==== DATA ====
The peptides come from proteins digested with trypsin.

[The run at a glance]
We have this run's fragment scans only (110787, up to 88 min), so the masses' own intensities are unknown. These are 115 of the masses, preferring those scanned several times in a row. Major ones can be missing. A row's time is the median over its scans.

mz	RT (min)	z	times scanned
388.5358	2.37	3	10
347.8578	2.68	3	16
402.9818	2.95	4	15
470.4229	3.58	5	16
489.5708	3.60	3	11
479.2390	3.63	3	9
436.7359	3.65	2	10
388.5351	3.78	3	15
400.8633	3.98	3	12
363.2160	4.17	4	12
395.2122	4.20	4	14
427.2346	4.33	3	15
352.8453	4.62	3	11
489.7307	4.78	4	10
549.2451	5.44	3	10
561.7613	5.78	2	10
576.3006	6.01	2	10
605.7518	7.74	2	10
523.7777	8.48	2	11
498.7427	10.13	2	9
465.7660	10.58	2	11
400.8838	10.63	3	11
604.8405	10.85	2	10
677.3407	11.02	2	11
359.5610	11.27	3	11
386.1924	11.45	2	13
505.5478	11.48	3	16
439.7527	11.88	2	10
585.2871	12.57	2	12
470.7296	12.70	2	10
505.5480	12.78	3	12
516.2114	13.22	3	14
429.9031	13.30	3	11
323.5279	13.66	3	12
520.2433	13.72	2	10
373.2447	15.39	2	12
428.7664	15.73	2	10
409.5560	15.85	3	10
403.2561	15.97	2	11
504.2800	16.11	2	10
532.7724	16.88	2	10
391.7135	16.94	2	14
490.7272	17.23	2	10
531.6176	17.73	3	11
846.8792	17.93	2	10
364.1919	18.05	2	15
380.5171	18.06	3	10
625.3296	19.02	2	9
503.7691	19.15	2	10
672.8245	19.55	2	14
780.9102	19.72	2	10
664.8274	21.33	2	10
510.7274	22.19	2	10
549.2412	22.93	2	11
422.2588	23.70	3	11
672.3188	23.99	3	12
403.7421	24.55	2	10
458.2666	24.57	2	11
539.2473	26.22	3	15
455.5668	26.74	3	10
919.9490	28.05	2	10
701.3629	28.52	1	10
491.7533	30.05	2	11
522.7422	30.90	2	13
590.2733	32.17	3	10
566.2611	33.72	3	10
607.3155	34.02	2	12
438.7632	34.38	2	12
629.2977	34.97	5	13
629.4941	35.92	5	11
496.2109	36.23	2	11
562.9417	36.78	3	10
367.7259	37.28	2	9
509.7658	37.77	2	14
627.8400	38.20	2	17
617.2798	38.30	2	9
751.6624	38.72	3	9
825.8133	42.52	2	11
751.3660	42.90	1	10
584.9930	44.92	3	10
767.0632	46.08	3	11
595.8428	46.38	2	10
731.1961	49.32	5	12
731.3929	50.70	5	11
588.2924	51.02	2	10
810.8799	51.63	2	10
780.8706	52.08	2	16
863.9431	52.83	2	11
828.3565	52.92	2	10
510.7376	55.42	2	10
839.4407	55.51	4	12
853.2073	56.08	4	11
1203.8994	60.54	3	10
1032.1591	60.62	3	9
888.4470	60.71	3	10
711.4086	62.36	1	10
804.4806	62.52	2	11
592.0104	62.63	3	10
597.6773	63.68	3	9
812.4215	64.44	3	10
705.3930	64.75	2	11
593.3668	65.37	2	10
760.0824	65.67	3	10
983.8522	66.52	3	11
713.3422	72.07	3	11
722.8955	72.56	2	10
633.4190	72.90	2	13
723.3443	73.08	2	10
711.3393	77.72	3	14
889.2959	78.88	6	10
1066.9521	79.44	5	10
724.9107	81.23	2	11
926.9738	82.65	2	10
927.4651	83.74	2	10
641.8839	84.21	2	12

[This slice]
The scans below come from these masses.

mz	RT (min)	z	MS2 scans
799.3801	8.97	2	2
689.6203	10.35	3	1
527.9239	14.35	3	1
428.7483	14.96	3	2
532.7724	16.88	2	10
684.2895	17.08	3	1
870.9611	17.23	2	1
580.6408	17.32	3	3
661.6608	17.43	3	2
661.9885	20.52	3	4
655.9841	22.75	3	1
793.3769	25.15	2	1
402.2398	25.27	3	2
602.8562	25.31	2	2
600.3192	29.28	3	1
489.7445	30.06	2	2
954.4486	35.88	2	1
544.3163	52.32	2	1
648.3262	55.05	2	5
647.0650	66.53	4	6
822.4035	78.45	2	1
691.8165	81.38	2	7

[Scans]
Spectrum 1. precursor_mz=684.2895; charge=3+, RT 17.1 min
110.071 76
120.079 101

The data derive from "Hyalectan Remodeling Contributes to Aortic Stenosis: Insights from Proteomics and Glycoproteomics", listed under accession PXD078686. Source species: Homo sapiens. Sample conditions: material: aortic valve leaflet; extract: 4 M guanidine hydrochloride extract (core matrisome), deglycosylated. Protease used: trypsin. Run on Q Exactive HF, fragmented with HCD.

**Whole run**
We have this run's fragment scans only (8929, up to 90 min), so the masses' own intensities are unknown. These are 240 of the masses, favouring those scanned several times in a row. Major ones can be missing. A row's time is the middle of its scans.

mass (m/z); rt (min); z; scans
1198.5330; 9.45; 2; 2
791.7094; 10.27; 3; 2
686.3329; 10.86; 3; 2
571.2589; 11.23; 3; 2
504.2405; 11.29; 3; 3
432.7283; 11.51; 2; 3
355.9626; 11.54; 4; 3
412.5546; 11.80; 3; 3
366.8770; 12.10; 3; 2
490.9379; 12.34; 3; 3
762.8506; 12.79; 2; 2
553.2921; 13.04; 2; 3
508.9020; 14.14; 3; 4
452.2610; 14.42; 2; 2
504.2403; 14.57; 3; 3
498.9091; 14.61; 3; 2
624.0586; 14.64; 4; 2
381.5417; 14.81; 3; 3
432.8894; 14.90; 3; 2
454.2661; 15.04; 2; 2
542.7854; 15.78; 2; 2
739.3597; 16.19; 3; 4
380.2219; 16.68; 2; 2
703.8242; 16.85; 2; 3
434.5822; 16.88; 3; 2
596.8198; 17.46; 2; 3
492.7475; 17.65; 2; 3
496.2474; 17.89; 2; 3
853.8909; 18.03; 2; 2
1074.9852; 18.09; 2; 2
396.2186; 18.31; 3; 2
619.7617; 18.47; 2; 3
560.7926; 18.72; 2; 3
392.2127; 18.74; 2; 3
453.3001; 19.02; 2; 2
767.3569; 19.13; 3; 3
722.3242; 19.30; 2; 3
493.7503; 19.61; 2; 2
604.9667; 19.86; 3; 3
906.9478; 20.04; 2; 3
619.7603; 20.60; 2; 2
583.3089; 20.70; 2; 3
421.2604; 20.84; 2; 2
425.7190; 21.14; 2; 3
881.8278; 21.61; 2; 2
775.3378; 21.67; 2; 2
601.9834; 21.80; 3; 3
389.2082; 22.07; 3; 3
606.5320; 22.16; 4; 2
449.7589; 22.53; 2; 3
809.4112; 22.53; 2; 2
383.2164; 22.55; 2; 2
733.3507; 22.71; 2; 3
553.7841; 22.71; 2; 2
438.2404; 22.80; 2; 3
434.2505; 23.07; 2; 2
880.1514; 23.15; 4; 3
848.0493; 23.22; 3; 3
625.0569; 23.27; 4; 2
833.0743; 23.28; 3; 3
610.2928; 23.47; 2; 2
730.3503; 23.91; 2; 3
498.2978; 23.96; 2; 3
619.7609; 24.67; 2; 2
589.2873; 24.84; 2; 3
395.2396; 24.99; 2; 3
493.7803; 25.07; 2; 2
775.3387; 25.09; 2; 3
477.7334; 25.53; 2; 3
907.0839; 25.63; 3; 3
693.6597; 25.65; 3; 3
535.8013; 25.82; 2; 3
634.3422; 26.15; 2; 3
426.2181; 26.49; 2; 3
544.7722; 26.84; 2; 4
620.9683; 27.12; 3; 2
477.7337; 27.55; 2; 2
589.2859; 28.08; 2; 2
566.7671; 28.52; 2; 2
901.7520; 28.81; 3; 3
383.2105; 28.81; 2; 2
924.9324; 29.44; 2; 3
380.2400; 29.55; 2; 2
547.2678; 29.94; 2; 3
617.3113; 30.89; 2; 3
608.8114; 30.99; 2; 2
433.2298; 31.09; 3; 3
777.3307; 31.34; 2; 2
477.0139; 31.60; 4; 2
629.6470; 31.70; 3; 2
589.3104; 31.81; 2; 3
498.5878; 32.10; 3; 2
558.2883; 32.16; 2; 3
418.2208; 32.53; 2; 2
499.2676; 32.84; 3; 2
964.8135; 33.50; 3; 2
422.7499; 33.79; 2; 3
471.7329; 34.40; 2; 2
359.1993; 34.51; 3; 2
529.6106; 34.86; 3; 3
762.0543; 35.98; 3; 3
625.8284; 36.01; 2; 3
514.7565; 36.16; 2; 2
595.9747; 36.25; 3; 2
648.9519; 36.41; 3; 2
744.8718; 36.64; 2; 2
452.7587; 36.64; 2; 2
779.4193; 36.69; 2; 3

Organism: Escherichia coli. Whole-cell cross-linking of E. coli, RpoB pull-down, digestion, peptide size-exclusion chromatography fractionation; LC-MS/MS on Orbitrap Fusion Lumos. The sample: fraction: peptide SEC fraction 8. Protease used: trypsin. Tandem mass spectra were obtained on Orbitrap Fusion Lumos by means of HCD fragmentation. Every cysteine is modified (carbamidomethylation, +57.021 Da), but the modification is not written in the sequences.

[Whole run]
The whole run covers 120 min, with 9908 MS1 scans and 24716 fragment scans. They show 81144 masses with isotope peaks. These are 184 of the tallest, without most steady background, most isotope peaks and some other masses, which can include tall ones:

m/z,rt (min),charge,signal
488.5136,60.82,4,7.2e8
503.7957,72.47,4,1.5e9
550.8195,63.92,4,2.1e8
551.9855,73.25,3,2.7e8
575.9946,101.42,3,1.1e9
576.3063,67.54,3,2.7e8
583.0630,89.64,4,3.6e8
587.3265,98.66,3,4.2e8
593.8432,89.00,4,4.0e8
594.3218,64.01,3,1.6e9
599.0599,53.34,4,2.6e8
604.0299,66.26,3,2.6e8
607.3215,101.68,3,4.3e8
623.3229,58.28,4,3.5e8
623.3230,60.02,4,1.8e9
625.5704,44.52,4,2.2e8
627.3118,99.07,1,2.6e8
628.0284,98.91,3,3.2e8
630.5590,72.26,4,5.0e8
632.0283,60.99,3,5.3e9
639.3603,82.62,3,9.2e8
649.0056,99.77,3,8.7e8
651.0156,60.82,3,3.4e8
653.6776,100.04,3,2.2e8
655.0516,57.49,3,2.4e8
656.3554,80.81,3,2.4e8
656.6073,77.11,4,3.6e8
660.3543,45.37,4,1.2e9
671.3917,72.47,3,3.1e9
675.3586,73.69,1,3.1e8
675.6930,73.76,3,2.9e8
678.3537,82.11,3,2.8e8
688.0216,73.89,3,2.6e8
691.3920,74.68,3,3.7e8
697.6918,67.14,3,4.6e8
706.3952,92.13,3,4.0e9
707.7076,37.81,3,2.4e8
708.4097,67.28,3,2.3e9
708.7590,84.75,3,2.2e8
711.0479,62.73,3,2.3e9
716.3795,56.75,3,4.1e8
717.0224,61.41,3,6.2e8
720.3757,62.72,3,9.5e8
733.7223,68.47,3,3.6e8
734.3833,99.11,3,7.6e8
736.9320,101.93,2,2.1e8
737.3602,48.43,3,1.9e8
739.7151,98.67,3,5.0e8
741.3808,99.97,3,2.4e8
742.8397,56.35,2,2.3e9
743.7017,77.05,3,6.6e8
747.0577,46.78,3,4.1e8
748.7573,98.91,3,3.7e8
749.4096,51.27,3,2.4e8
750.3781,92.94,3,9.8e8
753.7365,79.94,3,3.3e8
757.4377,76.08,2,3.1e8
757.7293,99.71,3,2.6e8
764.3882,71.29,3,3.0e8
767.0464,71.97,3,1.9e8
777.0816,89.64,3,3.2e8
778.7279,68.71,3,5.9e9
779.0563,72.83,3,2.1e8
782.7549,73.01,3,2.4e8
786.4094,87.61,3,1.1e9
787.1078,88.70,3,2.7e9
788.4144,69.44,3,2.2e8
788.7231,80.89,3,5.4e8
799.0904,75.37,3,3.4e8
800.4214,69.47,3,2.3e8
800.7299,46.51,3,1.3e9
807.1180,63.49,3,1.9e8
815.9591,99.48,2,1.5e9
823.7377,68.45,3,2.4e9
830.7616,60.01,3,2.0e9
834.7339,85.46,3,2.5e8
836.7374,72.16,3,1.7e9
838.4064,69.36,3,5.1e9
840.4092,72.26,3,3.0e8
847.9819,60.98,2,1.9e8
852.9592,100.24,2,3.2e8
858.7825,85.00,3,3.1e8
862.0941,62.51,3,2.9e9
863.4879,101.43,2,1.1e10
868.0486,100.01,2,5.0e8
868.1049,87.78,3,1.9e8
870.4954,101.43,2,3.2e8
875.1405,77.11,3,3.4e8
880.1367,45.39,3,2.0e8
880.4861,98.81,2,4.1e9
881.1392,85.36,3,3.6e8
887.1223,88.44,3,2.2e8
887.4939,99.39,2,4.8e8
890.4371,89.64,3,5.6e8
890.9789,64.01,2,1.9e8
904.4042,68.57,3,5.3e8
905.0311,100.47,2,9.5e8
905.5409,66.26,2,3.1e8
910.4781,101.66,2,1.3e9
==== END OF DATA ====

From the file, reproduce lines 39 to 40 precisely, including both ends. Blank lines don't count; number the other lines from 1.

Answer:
520.2433	13.72	2	10
373.2447	15.39	2	12